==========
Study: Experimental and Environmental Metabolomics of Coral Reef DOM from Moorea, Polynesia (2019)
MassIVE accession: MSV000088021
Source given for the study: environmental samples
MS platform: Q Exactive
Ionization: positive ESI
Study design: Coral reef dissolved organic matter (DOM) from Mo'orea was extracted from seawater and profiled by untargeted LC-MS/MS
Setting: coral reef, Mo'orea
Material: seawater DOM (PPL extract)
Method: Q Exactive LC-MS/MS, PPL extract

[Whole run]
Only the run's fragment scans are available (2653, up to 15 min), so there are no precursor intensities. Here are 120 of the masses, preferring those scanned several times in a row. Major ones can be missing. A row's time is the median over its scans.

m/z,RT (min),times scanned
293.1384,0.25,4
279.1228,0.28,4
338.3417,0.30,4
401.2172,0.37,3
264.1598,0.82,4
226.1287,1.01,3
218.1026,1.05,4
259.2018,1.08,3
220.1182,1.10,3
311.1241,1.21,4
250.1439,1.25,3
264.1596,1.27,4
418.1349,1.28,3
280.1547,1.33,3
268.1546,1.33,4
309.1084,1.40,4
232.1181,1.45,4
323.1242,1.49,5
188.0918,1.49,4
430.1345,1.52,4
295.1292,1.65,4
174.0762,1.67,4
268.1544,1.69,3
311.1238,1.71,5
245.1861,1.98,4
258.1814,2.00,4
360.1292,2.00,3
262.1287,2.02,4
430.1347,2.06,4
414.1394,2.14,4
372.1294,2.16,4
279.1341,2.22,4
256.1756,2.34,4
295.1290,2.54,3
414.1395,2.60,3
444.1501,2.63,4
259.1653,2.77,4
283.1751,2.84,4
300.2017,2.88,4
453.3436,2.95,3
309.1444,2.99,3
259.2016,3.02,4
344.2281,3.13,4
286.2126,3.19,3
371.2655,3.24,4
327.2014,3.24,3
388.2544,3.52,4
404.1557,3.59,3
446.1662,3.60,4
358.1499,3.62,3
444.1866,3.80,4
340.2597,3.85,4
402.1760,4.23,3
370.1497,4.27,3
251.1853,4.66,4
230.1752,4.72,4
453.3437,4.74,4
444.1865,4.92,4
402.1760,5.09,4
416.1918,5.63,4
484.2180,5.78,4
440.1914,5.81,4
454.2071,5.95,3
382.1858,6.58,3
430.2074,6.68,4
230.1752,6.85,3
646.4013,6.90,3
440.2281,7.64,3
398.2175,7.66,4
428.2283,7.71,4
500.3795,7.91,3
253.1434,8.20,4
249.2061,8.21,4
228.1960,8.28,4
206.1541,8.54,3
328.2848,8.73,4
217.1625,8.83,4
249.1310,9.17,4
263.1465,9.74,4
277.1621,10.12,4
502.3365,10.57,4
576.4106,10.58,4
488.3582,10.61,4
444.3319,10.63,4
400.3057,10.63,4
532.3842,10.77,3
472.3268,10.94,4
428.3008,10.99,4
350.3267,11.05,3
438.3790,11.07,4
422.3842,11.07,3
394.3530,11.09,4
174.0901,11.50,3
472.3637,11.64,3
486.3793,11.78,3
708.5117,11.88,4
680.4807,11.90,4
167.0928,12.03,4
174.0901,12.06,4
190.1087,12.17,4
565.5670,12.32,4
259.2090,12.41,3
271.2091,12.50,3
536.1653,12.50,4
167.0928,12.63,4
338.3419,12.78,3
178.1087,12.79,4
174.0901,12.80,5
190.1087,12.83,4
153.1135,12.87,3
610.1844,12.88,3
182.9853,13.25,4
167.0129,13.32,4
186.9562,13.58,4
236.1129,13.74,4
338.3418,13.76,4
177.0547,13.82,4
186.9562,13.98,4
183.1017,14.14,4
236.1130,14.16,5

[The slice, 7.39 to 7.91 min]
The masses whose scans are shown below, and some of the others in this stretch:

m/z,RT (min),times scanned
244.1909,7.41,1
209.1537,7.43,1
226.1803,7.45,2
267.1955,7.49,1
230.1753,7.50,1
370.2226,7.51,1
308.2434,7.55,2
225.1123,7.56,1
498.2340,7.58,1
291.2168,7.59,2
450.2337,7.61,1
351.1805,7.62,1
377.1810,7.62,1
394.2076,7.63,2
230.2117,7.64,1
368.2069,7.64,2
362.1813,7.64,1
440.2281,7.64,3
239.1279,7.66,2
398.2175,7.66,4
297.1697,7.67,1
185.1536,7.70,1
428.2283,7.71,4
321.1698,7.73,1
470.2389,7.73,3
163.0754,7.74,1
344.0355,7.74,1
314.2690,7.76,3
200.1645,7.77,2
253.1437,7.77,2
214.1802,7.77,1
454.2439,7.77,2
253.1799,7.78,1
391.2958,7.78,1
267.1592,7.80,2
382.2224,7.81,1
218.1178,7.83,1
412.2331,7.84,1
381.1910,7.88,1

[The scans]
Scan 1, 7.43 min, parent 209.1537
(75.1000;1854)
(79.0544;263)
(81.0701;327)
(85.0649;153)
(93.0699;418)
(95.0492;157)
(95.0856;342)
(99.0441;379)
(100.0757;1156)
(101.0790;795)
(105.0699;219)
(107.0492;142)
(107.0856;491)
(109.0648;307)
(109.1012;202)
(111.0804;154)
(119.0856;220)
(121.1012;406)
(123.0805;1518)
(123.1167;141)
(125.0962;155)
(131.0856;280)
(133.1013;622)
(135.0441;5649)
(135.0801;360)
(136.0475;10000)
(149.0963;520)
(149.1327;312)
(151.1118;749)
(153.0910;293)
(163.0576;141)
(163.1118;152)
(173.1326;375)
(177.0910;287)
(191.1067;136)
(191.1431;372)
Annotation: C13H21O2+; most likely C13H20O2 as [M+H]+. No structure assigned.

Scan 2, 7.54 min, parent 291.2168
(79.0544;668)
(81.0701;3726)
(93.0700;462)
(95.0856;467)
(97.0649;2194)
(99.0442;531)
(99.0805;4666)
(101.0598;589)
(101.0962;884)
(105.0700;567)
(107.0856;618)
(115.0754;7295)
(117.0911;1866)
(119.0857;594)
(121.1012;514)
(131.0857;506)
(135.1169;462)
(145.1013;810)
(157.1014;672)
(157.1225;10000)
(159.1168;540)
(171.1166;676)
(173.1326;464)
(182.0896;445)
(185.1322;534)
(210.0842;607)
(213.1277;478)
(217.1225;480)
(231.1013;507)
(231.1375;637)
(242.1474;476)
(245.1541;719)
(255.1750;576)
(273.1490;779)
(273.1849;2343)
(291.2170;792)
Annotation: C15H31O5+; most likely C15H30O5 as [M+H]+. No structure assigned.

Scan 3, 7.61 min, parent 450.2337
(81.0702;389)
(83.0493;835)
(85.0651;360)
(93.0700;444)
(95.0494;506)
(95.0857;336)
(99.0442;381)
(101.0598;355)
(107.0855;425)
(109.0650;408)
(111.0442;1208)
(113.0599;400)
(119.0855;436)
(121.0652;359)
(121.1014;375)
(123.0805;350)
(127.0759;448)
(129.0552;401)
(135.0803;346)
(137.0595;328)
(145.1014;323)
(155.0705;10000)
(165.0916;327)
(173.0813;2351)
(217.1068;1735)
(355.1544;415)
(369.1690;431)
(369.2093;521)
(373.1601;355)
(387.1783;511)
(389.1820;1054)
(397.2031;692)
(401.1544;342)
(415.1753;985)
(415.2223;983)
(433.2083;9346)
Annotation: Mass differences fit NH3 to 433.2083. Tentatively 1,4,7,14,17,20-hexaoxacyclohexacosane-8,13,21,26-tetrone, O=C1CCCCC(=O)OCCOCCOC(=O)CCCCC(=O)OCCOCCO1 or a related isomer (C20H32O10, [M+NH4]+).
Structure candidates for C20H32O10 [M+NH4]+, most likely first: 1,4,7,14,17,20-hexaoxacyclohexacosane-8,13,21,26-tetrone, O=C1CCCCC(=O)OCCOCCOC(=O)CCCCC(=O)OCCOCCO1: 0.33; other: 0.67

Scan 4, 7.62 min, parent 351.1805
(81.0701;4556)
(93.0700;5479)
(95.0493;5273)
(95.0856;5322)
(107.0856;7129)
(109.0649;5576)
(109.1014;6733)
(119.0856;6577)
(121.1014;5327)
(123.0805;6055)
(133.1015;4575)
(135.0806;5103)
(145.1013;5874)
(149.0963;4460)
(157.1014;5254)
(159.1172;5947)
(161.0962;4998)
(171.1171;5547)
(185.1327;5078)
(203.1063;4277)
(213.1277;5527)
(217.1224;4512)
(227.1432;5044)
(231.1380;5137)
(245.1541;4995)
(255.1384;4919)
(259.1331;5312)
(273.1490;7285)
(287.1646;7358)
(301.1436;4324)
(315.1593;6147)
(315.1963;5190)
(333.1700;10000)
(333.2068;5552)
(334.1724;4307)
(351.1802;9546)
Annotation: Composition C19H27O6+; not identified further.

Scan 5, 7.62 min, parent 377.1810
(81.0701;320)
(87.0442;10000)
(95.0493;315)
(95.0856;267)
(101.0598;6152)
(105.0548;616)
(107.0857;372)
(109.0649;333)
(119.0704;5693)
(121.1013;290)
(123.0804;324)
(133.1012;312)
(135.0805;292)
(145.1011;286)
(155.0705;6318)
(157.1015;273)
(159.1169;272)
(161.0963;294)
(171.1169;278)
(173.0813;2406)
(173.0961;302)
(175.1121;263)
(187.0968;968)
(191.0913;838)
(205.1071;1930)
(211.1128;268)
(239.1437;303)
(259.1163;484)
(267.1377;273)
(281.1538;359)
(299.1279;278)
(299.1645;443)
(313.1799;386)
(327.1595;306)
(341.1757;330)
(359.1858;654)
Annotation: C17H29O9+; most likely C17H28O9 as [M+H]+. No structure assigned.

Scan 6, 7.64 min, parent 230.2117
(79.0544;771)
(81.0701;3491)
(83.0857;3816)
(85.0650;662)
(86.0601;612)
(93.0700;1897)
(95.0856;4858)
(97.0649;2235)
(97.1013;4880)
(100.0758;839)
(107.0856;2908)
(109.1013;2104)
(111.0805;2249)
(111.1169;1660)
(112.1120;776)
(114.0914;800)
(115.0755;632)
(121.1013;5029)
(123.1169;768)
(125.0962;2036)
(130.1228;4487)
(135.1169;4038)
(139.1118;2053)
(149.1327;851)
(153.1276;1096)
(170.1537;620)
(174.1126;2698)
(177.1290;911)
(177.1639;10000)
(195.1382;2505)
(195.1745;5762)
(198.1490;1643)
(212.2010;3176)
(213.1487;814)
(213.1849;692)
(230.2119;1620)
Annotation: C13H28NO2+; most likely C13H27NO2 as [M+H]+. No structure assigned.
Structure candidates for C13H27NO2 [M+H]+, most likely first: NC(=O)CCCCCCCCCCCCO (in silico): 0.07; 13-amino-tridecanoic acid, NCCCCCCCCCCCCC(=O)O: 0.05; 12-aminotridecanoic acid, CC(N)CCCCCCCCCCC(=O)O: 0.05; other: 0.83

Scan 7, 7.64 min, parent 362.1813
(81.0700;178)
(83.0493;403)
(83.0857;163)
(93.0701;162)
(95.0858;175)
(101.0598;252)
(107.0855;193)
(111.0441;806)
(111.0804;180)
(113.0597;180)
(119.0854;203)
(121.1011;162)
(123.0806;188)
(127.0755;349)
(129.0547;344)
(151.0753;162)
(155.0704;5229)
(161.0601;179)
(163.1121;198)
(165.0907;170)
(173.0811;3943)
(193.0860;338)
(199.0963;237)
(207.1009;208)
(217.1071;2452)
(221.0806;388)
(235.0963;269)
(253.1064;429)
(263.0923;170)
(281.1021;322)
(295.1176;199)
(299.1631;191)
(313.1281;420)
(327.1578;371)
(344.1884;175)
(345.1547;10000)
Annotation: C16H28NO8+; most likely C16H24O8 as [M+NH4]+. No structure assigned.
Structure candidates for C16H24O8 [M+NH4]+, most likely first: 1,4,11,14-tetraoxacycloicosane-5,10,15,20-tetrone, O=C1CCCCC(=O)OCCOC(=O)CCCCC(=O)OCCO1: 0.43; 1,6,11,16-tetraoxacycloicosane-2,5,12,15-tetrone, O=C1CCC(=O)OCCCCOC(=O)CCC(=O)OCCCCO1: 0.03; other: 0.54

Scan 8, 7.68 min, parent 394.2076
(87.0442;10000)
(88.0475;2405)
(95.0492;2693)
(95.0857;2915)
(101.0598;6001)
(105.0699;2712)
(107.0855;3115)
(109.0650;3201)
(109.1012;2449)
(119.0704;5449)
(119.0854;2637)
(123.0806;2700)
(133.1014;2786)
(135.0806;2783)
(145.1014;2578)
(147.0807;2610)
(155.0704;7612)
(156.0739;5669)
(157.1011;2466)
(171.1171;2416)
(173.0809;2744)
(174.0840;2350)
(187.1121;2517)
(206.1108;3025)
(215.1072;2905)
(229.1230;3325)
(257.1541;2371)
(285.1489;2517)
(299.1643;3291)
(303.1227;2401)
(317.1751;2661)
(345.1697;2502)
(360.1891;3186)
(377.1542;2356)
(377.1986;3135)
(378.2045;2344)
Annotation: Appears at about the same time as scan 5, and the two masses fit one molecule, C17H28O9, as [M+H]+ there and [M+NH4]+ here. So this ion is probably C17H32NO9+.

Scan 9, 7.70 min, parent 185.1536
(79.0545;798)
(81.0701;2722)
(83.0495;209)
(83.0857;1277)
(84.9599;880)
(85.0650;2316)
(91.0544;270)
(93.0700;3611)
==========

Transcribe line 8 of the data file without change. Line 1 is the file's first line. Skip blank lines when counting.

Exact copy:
Material: seawater DOM (PPL extract)